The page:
The committee also voted to recommend:

* $1,250 for Holy Savior School textbooks (the request was $2,500), the $1,500 request for required testing, and $550 for the school's health services.

* $4,000 for Rumford Senior Citizens

* $3,200 for Androscoggin Home Care and Hospice

* $4,500 for Tri-County Mental Health.

* $2,500 for Oxford County Mental Health ($1,000 less than requested).

* $3,500 for Seniors Plus ($1,500 less than requested).

* $1,750 for River Valley Healthy Communities ($750 less than requested)

* $3,000 for American Red Cross

* $1,000 for River Valley Animal Advocates

* $1,540 for Chisholm Ski Club (Chairman Dieter Kreckel and Hotham abstained because they're members)

* $750 for Rumford Group Home ($250 less than requested)

* $2,000 for Western Maine Transportation, after Zurhorst asked for $2,000 instead of their original request of $3,000 due to economic conditions.

Terry Karkos/Sun Journal

Rumford Finance Committee Chairman Dieter Kreckel, in back from left, and committee members Louanne Cameron and Ted Hotham vote Thursday night to recommend donating $2,000 to Safe Voices. Jill Brown, at right foreground, spoke for the agency.

What do you think of this story?

Login to post comments

In order to make comments, you must create a subscription.

In order to comment on, you must hold a valid subscription allowing access to this website. You must use your real name and include the town in which you live in your profile. To subscribe or link your existing subscription click here.

Login or create an account here.

Our policy prohibits comments that are:

  • Defamatory, abusive, obscene, racist, or otherwise hateful
  • Excessively foul and/or vulgar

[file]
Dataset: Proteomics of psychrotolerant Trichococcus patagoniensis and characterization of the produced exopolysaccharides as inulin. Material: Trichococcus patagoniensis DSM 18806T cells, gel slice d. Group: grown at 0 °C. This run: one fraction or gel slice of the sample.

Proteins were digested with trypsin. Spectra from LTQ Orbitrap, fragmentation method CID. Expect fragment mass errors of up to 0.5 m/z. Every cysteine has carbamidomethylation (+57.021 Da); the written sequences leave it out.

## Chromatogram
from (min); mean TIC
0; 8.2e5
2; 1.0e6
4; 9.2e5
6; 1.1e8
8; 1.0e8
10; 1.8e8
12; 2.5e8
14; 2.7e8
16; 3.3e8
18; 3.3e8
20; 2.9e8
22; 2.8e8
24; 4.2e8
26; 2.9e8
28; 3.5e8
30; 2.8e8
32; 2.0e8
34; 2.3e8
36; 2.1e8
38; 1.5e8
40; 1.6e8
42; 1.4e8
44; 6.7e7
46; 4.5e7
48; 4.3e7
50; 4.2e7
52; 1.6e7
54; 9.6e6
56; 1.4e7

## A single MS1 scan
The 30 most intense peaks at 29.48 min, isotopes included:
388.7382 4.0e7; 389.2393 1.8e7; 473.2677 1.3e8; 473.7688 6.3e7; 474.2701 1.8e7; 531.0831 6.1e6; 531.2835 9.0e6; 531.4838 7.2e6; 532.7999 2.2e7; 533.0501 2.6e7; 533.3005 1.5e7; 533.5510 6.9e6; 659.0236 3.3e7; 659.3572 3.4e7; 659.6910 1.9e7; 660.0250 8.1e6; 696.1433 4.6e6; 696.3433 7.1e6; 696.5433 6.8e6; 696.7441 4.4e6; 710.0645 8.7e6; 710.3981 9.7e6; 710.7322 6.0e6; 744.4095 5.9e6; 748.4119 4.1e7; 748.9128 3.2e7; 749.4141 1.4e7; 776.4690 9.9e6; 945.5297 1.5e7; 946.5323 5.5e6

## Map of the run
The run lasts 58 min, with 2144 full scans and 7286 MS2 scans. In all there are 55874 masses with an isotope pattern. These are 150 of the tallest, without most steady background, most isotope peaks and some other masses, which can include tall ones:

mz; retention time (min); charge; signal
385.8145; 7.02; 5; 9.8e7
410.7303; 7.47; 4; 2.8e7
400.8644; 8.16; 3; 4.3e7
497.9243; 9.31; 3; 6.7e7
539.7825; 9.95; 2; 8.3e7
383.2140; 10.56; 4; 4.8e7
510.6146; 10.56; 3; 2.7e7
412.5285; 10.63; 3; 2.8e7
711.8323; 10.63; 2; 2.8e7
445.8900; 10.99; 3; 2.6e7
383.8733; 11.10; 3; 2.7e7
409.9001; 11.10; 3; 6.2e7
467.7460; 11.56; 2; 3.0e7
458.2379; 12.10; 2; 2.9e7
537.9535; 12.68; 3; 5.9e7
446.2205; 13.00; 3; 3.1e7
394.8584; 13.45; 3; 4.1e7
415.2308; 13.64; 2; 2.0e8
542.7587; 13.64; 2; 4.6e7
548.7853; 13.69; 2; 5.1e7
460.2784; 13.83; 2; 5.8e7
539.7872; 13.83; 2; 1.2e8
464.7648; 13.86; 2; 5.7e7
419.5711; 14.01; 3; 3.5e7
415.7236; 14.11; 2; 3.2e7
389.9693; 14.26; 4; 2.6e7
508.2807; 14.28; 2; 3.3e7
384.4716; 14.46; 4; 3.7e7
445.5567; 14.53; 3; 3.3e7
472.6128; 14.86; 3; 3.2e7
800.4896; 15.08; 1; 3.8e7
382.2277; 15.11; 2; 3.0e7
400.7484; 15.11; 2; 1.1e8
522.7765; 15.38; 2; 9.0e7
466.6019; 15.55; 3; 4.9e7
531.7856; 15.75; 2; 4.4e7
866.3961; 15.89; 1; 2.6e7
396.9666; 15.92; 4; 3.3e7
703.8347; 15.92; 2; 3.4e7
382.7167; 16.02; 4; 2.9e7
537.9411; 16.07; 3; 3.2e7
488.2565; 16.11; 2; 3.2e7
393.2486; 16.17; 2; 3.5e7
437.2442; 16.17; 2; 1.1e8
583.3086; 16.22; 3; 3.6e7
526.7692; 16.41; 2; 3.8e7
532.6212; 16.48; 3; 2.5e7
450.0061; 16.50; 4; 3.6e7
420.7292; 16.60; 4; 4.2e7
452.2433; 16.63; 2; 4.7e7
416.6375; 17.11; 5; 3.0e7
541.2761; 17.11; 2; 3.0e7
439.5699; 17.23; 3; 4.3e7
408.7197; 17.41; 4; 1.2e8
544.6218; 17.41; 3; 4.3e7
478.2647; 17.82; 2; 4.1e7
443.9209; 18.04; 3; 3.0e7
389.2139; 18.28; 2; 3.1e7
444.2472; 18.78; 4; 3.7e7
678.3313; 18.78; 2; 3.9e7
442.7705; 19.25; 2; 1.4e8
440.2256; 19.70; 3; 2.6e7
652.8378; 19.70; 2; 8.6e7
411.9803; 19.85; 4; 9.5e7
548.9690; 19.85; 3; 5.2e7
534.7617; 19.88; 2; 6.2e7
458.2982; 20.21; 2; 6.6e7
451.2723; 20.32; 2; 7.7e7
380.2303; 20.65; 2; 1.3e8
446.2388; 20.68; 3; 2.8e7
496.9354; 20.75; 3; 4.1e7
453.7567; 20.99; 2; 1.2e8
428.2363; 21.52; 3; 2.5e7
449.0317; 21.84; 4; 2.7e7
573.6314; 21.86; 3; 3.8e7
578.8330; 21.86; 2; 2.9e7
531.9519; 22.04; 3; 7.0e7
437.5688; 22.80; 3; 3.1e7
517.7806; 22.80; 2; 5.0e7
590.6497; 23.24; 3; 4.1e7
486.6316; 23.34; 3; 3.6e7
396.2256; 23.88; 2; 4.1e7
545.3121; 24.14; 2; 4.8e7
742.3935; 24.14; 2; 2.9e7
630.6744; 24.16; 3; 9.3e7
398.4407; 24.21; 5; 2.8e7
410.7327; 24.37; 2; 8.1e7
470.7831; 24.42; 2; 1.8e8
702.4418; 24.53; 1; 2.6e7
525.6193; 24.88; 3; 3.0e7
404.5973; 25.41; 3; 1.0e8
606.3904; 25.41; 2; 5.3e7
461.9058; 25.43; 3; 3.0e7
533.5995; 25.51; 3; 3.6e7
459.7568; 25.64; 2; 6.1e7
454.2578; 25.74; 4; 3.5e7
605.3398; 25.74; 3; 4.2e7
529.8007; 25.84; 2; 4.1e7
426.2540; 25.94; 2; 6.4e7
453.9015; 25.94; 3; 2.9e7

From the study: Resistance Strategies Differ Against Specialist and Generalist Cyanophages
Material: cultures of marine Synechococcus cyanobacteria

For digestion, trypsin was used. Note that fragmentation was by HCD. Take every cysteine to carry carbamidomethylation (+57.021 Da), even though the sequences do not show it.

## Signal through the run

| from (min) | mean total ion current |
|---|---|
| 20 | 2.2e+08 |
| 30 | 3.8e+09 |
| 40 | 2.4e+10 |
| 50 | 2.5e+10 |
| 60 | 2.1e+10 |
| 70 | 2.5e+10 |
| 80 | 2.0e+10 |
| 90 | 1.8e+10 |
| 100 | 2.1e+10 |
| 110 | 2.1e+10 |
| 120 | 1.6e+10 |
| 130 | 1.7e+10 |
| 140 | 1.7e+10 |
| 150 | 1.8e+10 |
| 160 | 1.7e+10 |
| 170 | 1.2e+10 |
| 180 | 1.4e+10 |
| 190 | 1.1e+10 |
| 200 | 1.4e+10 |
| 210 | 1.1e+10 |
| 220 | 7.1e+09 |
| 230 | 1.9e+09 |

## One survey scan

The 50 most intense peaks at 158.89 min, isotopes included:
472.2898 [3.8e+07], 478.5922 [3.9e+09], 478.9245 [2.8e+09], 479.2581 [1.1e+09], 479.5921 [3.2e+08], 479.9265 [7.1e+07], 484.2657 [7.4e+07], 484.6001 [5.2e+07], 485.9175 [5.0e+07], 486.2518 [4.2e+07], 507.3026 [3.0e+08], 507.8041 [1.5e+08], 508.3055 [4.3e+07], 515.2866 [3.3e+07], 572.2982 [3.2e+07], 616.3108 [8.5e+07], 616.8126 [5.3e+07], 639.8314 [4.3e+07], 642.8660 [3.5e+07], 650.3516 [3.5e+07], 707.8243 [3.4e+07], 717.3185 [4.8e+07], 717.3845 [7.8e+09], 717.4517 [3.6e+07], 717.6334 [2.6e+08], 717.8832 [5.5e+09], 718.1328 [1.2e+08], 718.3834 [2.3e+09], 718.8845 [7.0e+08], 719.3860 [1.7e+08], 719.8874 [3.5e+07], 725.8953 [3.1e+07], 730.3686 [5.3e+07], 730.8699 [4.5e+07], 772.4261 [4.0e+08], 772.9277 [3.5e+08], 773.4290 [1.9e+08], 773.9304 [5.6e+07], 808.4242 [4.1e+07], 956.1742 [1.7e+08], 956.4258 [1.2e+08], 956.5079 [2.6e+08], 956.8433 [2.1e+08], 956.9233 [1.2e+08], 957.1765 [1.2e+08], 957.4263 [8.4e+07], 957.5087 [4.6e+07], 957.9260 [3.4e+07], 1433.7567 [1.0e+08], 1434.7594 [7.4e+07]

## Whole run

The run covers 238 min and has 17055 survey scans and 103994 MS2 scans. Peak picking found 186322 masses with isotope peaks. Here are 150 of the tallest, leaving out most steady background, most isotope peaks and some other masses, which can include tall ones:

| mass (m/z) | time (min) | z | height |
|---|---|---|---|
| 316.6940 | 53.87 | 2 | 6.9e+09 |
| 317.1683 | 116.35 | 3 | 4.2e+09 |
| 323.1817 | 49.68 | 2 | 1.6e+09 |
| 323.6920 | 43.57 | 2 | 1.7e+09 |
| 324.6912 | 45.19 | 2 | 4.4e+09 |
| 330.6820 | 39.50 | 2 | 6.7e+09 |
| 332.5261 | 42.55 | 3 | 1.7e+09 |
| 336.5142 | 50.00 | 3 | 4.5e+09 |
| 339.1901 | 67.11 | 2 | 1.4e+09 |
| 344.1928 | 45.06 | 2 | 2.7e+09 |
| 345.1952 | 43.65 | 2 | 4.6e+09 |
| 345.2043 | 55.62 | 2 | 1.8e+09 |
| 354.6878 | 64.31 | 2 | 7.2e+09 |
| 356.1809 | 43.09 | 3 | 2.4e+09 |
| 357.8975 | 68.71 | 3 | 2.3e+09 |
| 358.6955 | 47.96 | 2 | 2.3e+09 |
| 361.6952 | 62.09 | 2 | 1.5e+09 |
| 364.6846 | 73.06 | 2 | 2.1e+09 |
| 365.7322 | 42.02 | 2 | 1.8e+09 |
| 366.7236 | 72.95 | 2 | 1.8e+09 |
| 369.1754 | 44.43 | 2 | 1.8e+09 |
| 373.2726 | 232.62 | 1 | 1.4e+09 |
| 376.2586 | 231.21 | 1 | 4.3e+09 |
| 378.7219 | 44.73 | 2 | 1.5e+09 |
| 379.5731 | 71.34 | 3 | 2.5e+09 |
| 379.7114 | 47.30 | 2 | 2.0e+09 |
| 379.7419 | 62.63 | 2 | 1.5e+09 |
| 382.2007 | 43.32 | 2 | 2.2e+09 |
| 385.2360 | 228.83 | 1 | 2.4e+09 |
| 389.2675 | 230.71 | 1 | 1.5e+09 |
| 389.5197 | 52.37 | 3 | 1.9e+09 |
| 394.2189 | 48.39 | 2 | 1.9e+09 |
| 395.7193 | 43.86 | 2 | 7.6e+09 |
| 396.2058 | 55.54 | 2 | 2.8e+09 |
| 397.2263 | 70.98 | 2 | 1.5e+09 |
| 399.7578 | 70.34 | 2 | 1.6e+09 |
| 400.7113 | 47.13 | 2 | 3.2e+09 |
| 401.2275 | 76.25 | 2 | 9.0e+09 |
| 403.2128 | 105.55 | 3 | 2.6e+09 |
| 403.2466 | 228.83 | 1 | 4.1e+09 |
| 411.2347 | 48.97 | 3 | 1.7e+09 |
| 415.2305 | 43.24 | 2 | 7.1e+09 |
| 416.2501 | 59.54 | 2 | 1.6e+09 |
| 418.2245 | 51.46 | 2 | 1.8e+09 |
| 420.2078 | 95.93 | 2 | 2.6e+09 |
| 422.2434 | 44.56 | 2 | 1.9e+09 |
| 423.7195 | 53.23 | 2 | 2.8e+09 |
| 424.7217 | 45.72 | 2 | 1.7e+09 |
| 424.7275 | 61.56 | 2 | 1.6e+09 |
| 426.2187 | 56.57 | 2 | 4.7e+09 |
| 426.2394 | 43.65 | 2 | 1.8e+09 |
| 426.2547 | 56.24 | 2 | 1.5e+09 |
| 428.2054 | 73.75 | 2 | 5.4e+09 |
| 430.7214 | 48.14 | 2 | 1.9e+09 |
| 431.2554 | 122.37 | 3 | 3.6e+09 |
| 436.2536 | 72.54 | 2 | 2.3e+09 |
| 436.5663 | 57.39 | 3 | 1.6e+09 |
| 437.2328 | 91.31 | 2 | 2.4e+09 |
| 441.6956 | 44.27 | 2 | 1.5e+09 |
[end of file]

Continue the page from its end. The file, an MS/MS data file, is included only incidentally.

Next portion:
• Inappropriately sexual
  • Baseless personal attacks or otherwise threatening
  • Contain illegal material, or material that infringes on the rights of others
  • Commercial postings attempting to sell a product/item
If you violate this policy, your comment will be removed and your account may be banned from posting comments.



Mark Belanger's picture

WOW.... Very sad. See what

WOW.... Very sad. See what happens when you have other peoples money to spend...
Can you say spending cap!!!!!

Gayle Sirois's picture

The Poor Paying the Rich

In this difficutly economic time, every dollar counts. I think it's wrong for this town to fund any amount to the Catholic school.

"... The Catholic church is the biggest financial power, wealth accumulator and property owner in existence..." (Daily Paul)

In 2012, the Church readily spent 2 million dollars to fight marriage equality, but it cannot fund one of its schools?

If an Islamic school approached the town for help to educate its 50 students, would the select board and finance committee so readily approve $3,300? Likely not.

If the Catholic Church, probably the wealthiest institution in the world, cannot fund its own school, perhaps the school should close.


Stay informed — Get the news delivered for free in your inbox.

I'm interested in ...